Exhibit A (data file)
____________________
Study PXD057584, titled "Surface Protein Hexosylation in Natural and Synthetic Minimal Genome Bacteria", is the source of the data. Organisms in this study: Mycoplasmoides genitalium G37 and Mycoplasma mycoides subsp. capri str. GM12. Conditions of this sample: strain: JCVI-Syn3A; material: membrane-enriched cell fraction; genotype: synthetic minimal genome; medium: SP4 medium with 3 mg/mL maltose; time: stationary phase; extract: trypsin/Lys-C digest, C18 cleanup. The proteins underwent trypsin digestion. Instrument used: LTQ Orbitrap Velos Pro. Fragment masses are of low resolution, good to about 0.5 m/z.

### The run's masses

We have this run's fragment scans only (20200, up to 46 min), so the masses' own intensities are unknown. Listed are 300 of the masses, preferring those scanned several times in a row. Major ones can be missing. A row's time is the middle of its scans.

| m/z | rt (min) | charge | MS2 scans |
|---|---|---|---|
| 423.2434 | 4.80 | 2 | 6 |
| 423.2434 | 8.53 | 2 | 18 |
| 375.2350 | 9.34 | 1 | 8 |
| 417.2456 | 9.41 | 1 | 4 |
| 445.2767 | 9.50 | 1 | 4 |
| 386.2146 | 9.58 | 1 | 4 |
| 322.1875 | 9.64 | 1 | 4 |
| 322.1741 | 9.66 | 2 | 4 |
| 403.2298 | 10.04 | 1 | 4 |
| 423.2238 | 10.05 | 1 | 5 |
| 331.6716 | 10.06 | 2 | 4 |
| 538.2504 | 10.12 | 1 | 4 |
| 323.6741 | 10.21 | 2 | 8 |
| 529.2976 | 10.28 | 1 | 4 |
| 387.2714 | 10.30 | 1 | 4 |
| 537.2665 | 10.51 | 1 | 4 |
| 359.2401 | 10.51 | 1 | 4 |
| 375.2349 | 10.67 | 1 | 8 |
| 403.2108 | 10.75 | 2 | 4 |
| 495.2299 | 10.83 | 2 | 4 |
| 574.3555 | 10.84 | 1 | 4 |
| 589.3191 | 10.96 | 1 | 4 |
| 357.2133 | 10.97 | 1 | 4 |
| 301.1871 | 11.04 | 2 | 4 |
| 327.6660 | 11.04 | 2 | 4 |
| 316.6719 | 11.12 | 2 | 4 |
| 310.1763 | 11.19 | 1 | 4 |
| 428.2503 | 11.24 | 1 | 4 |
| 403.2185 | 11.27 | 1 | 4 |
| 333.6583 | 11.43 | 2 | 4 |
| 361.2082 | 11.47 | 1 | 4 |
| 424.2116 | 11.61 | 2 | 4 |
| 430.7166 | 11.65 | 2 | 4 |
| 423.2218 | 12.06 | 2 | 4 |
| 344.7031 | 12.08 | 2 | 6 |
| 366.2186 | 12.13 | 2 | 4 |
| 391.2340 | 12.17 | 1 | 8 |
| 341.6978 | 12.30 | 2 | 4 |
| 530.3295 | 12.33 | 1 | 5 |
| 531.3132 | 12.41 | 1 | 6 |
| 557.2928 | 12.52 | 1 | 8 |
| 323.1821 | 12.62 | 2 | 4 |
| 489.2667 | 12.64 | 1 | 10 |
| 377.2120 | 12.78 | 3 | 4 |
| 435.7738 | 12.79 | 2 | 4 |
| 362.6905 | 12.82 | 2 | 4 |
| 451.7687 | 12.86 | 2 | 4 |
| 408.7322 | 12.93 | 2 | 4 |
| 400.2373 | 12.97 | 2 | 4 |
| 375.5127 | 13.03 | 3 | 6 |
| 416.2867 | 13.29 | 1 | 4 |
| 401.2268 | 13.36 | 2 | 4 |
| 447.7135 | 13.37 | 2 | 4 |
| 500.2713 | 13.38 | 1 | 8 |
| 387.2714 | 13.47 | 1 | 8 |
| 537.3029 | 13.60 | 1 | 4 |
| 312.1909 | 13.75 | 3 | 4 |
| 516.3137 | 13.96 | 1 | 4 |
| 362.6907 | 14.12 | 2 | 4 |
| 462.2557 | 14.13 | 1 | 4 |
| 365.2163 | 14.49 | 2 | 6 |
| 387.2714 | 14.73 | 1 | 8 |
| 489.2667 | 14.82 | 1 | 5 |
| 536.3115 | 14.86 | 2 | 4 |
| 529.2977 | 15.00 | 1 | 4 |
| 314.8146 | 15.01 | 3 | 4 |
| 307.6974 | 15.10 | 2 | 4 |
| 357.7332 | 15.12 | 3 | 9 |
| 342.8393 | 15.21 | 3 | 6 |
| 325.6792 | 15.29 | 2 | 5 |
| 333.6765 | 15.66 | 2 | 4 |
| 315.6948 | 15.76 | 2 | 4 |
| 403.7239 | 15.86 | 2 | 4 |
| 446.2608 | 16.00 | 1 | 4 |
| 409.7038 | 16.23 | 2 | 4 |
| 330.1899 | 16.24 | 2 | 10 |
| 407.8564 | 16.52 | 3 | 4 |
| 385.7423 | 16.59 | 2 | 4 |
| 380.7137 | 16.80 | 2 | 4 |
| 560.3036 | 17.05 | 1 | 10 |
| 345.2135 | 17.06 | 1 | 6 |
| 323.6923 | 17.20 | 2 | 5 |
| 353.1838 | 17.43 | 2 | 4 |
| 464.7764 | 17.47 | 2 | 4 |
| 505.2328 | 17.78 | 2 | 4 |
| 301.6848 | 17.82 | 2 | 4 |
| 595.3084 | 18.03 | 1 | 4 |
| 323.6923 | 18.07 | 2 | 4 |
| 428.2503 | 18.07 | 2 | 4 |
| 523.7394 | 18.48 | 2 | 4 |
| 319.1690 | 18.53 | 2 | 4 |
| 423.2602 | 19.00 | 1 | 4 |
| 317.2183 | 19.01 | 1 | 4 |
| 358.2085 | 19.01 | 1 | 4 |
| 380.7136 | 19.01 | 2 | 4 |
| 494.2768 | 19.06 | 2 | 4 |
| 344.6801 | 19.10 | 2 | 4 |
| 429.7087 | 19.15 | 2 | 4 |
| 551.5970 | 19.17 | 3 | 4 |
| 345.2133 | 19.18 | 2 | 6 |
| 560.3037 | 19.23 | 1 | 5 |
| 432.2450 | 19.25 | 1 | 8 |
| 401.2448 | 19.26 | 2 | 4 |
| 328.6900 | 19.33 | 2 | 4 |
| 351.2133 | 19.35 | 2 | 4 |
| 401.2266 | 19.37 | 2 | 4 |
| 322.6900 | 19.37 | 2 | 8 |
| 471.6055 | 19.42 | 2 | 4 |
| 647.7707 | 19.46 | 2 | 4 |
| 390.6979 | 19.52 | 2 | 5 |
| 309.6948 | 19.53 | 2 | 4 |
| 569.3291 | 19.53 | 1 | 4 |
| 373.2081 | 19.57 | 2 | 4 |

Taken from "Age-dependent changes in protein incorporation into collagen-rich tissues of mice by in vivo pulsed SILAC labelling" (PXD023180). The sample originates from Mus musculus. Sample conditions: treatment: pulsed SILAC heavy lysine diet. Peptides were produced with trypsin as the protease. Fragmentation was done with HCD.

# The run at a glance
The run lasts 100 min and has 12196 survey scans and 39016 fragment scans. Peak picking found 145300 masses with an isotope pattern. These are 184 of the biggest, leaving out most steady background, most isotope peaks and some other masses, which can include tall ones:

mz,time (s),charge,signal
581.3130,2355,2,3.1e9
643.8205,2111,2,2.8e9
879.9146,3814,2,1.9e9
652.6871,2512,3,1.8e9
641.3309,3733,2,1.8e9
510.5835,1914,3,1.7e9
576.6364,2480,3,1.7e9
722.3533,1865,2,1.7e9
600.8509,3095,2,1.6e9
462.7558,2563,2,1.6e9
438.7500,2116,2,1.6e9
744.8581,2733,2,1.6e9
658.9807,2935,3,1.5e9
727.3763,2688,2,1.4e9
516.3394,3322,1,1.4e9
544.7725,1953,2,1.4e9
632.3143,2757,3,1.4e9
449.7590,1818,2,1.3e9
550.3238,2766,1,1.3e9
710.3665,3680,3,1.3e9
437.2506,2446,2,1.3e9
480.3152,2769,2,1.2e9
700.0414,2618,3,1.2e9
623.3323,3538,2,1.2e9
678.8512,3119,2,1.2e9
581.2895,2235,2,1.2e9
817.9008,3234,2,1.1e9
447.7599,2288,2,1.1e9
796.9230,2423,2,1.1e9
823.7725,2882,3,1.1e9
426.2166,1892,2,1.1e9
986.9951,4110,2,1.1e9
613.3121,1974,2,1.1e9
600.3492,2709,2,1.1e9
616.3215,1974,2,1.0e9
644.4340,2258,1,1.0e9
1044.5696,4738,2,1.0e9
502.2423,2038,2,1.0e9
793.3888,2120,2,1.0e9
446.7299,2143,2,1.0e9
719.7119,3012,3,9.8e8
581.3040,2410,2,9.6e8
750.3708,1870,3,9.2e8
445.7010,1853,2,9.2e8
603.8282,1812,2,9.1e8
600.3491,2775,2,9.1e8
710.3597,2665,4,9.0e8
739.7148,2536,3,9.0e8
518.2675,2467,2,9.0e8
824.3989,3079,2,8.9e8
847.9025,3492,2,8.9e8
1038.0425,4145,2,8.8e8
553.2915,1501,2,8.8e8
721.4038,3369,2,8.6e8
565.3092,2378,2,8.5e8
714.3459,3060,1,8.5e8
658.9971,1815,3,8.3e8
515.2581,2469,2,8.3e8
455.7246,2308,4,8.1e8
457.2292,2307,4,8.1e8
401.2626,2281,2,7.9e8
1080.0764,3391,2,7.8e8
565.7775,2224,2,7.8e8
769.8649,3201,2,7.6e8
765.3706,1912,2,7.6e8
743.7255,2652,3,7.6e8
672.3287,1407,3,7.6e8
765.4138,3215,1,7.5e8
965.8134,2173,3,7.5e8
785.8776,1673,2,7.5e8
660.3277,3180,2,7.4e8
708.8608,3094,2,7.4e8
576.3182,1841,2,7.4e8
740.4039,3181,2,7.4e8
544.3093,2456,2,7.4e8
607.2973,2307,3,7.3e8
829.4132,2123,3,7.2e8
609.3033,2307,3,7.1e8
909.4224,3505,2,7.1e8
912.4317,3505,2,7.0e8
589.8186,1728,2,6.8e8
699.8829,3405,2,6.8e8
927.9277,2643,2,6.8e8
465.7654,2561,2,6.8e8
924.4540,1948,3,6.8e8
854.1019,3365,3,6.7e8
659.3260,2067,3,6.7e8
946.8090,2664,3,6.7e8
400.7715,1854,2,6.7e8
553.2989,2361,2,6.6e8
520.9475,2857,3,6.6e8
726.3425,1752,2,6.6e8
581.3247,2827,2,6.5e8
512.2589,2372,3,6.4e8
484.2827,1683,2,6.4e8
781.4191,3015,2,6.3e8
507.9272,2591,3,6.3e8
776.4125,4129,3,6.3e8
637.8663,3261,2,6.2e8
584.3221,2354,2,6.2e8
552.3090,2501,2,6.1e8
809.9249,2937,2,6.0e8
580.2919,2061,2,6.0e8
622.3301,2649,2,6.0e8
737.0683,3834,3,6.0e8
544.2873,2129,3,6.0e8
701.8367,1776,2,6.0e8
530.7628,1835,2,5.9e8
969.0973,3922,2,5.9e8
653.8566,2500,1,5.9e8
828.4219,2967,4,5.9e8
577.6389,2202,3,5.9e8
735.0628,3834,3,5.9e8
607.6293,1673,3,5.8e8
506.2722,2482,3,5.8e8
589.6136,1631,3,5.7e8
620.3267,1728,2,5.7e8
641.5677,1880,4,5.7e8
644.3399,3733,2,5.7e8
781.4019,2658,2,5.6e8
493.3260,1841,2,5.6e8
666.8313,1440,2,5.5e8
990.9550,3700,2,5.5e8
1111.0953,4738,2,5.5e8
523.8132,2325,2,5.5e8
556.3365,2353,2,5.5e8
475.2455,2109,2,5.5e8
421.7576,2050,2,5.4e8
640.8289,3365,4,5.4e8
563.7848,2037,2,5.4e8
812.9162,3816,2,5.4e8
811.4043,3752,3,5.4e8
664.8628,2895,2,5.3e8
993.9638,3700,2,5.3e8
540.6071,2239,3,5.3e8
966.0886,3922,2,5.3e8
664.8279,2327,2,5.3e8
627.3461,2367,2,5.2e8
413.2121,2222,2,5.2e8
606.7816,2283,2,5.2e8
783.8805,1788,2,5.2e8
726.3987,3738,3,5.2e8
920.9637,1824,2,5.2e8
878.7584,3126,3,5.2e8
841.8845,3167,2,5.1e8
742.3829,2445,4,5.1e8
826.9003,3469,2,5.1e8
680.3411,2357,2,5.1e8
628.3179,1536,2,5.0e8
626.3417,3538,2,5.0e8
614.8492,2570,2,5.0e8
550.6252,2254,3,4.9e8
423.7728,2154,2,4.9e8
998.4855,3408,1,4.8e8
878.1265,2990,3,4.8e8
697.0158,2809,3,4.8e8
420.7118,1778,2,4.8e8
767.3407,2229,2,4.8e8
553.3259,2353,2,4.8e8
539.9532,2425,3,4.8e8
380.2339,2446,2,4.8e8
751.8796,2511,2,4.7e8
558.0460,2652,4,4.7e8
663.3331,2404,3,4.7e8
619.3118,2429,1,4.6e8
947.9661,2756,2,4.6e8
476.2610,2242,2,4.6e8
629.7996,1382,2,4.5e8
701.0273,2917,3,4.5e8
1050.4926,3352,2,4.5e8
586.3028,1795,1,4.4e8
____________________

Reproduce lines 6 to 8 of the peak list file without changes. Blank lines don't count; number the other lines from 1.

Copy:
| 423.2434 | 4.80 | 2 | 6 |
| 423.2434 | 8.53 | 2 | 18 |
| 375.2350 | 9.34 | 1 | 8 |